Though I do agree with your assertion that diet and lack of exercise is a strong factor contributing to the rise in health issues, I do not think it is the main cause. (though it needs to improve dramatically)

The biggest issue is the "for profit system" our health care is built on. As long as that continues, we will never get a handle on health care costs until it literally bankrupts the government. Here is a good documentary on the subject. I have read several books on the subject as well if you are interested. It's called Money & Medicine.

Video: Money & Medicine | Need to Know | PBS
 
Old 12-14-2013, 02:45 PM
 
30,891 posts, read 36,937,375 times
Reputation: 34511
Quote:
Originally Posted by modhatter View Post
Though I do agree with your assertion that diet and lack of exercise is a strong factor contributing to the rise in health issues, I do not think it is the main cause. (though it needs to improve dramatically)

The biggest issue is the "for profit system" our health care is built on. As long as that continues, we will never get a handle on health care costs until it literally bankrupts the government. Here is a good documentary on the subject. I have read several books on the subject as well if you are interested. It's called Money & Medicine.

Video: Money & Medicine | Need to Know | PBS
I don't think the "for profit" system is the root cause. Even if you take into account fat 20% profit margins for health care and make it non profit, that only takes us back by a few years in costs. My health care provider, Kaiser Permanente, is a non-profit. Their premiums still have been going up in the high single digits every year, just like the for-profit health care plans.

The biggest issue with our for profit health care is that it's a private market, but not a free and competitive one (and hasn't been in over 50 years). If your employer subsidizes 80% of your health care plan's costs, you really don't have the ability or incentive to shop around for private health insurance...which leads to bloated costs whether you have a for profit provider or a non-profit. Non-profits can end up being just as bloated or inefficient as for profit organizations.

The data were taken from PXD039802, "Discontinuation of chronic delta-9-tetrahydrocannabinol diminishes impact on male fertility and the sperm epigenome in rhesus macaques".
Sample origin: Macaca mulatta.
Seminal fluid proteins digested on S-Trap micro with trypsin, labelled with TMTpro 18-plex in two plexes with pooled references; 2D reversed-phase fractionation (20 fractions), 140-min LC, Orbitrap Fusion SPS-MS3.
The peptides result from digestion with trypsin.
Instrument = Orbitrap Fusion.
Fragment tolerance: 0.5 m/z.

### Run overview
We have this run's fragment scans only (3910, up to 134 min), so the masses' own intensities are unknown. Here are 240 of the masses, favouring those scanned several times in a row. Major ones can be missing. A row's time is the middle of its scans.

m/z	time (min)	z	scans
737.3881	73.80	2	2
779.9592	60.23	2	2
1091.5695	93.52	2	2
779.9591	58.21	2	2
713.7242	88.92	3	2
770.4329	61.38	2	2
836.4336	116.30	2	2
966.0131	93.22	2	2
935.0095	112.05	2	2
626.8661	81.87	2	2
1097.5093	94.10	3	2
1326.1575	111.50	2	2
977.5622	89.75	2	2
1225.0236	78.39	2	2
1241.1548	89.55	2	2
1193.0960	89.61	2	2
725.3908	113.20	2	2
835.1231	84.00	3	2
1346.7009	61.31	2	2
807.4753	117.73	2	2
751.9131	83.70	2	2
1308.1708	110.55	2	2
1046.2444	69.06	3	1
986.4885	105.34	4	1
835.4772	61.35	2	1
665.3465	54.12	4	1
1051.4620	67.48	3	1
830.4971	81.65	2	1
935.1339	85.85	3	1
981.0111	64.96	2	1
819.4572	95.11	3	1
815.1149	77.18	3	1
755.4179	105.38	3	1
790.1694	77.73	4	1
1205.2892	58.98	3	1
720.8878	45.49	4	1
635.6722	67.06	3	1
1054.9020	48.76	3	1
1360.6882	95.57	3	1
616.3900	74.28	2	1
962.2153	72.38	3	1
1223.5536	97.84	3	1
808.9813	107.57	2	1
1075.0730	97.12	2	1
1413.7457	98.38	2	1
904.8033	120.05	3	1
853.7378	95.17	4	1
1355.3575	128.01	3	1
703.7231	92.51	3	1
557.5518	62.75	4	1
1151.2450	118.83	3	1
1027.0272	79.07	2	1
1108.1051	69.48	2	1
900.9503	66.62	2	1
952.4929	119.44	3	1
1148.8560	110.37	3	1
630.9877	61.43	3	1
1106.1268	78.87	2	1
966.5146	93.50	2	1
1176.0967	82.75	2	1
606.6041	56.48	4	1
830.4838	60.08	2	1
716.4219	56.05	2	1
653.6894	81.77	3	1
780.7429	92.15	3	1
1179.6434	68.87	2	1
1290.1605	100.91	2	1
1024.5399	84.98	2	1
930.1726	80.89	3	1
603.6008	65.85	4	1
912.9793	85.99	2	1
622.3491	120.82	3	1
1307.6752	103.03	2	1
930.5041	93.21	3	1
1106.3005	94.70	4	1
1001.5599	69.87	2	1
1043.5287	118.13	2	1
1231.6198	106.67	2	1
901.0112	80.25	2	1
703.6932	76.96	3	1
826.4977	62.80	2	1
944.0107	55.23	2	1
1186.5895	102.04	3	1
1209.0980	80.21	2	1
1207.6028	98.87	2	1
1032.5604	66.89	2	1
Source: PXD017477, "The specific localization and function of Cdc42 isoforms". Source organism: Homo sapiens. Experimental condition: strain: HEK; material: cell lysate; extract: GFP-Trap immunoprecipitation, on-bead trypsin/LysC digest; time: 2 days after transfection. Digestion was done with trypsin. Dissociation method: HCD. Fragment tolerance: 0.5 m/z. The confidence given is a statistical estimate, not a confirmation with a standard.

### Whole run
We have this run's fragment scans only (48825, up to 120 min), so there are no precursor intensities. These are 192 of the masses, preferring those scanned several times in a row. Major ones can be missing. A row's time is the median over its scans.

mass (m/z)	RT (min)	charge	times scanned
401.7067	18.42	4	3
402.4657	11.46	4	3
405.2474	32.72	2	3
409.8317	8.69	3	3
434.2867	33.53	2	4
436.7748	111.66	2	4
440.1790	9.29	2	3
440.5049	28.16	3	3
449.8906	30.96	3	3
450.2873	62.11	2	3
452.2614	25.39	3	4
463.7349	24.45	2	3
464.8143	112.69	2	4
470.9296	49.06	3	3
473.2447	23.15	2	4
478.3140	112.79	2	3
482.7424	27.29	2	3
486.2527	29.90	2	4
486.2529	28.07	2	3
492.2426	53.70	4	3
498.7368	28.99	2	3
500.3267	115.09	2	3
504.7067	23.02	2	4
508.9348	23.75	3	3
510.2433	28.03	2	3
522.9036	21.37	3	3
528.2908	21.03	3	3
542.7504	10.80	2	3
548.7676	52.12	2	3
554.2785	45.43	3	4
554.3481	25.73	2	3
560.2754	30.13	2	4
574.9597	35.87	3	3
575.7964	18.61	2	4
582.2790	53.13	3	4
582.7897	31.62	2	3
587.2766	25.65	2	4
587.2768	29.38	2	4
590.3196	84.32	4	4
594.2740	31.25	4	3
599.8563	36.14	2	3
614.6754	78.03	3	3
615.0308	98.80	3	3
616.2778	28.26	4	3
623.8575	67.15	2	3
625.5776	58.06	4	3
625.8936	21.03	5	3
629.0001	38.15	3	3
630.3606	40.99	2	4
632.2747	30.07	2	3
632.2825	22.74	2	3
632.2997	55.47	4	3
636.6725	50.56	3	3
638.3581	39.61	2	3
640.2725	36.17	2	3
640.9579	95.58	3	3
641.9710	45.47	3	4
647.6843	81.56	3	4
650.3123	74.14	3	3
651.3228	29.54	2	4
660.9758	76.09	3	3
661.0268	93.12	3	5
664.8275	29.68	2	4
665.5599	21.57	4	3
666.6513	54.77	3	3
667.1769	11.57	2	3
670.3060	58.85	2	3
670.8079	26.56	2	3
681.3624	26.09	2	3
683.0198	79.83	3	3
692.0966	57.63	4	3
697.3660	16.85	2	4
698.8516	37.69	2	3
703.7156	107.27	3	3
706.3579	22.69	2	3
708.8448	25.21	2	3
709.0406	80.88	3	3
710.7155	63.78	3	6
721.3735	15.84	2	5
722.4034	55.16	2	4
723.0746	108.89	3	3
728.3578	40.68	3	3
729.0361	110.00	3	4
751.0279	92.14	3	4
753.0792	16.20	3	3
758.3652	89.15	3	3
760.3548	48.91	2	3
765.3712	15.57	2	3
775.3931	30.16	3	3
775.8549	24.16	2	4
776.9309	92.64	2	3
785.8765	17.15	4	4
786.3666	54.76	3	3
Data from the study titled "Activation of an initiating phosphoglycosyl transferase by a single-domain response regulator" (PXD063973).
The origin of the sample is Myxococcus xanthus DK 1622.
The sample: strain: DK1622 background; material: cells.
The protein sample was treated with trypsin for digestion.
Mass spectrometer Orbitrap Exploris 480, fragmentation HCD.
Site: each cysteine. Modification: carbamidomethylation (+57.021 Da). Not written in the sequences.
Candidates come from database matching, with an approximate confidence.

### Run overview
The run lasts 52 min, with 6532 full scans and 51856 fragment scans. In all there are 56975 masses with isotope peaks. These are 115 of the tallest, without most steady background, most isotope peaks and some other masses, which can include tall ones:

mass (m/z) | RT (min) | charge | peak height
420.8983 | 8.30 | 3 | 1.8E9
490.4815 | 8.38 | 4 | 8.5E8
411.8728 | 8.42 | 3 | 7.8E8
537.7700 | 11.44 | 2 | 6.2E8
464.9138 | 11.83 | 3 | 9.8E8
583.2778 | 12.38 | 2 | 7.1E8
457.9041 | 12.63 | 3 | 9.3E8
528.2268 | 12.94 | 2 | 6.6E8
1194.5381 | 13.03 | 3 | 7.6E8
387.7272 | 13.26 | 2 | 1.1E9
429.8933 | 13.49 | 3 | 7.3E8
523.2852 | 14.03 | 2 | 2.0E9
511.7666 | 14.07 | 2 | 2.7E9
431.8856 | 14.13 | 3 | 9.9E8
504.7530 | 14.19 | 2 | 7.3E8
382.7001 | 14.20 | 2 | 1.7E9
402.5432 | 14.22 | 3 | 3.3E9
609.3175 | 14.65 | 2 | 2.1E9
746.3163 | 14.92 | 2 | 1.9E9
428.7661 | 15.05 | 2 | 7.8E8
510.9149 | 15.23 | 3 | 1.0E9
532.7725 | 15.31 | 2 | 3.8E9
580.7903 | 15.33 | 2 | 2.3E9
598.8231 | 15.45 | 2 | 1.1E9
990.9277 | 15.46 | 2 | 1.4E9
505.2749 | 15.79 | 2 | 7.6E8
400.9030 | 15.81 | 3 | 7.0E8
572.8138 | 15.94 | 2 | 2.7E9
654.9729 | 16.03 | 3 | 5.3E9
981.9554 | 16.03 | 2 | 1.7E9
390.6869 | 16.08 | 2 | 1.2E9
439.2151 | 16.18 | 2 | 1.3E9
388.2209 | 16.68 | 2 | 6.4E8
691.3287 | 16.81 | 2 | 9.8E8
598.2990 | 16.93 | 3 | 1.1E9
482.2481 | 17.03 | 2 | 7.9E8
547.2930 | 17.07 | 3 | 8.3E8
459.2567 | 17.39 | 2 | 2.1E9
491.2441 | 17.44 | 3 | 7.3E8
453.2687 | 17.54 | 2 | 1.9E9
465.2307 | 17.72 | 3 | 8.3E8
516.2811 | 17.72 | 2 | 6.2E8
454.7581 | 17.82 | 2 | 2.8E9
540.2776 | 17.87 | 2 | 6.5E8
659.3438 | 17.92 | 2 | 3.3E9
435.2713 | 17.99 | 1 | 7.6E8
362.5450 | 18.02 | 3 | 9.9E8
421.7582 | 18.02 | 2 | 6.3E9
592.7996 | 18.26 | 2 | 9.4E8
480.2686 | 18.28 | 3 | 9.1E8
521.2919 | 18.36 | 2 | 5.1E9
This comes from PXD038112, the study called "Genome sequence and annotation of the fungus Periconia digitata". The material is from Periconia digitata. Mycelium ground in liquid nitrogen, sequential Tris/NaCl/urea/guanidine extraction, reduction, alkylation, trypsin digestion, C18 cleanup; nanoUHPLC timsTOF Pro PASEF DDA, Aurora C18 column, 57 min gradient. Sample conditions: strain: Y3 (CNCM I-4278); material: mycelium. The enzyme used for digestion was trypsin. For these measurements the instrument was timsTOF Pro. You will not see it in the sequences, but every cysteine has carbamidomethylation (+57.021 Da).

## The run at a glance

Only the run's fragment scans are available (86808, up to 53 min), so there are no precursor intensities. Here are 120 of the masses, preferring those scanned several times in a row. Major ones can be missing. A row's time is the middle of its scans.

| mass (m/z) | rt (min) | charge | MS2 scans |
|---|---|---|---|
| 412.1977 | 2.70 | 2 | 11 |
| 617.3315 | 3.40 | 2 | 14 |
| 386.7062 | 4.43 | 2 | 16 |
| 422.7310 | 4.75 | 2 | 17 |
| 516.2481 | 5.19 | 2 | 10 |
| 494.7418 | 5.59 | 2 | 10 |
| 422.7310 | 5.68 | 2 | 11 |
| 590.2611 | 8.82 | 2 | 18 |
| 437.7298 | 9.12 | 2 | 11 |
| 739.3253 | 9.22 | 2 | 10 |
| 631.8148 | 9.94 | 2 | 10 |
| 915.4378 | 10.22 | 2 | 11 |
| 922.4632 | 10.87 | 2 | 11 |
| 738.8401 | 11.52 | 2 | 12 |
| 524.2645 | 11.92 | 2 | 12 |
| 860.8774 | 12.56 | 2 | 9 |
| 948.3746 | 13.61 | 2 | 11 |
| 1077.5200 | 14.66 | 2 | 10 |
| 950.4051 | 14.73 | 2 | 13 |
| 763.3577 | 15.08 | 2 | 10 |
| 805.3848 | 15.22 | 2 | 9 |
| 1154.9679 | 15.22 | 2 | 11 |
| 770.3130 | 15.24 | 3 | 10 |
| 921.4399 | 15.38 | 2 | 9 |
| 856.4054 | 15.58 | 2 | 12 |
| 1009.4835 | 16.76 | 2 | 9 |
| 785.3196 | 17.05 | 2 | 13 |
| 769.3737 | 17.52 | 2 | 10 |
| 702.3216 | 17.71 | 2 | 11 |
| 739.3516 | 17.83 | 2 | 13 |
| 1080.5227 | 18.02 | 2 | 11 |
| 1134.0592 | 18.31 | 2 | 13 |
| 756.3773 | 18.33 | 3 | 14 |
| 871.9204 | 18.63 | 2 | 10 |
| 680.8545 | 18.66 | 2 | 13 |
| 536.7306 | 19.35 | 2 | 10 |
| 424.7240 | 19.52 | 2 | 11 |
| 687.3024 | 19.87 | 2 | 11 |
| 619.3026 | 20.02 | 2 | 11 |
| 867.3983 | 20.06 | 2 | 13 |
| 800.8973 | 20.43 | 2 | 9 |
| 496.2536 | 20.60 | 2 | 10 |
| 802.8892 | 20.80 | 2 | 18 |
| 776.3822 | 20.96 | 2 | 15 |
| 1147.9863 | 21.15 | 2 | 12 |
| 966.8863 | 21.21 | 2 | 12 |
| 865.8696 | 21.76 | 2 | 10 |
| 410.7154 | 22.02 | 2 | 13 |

Regina Herzlinger from Harvard writes about this in detail in Who Killed Health Care?:

http://www.amazon.com/Who-Killed-Hea...ina+herzlinger


Even scientists are saying (see link below) that:

80% of heart disease is completely preventable
91% of diabetes is completely preventable
36% of cancer is completely preventable

Key to Affordable Health Care Revealed | LiveScience

This guy found similar results as the scientists regarding people in long lived cultures. It turned out they lived longer and were much less likely to have long term chronic diseases and disabilities. In short, they DID NOT NEED so much darn health care, yet they were healthier and lived longer:

Dan Buettner: How to live to be 100+ - YouTube

Buettner also wrote about this in detail in his book:

The Blue Zones, Second Edition: 9 Lessons for Living Longer From the People Who've Lived the Longest: Dan Buettner: 9781426209482: Amazon.com: Books

One final piece of evidence was the documentary Forks Over Knives. They documented an example of one guy who was overweight, had diabetes, (37 different health complaints). Almost all of them went away after he went to this pair of doctors who treated everything with diet first. He was able to stop taking most of his (very expensive) medications. His was only one example of many that I could mention from the film:

http://www.amazon.com/Forks-Over-Kni...ks+over+knives

Honestly, I think if people had to pay the full cost of their health care up front, out of their own pockets, they would have already adopted healthier lifestyles many years ago, and we would not have a 68% overweight and 33% obese population.

Last edited by mysticaltyger; 12-14-2013 at 03:12 PM..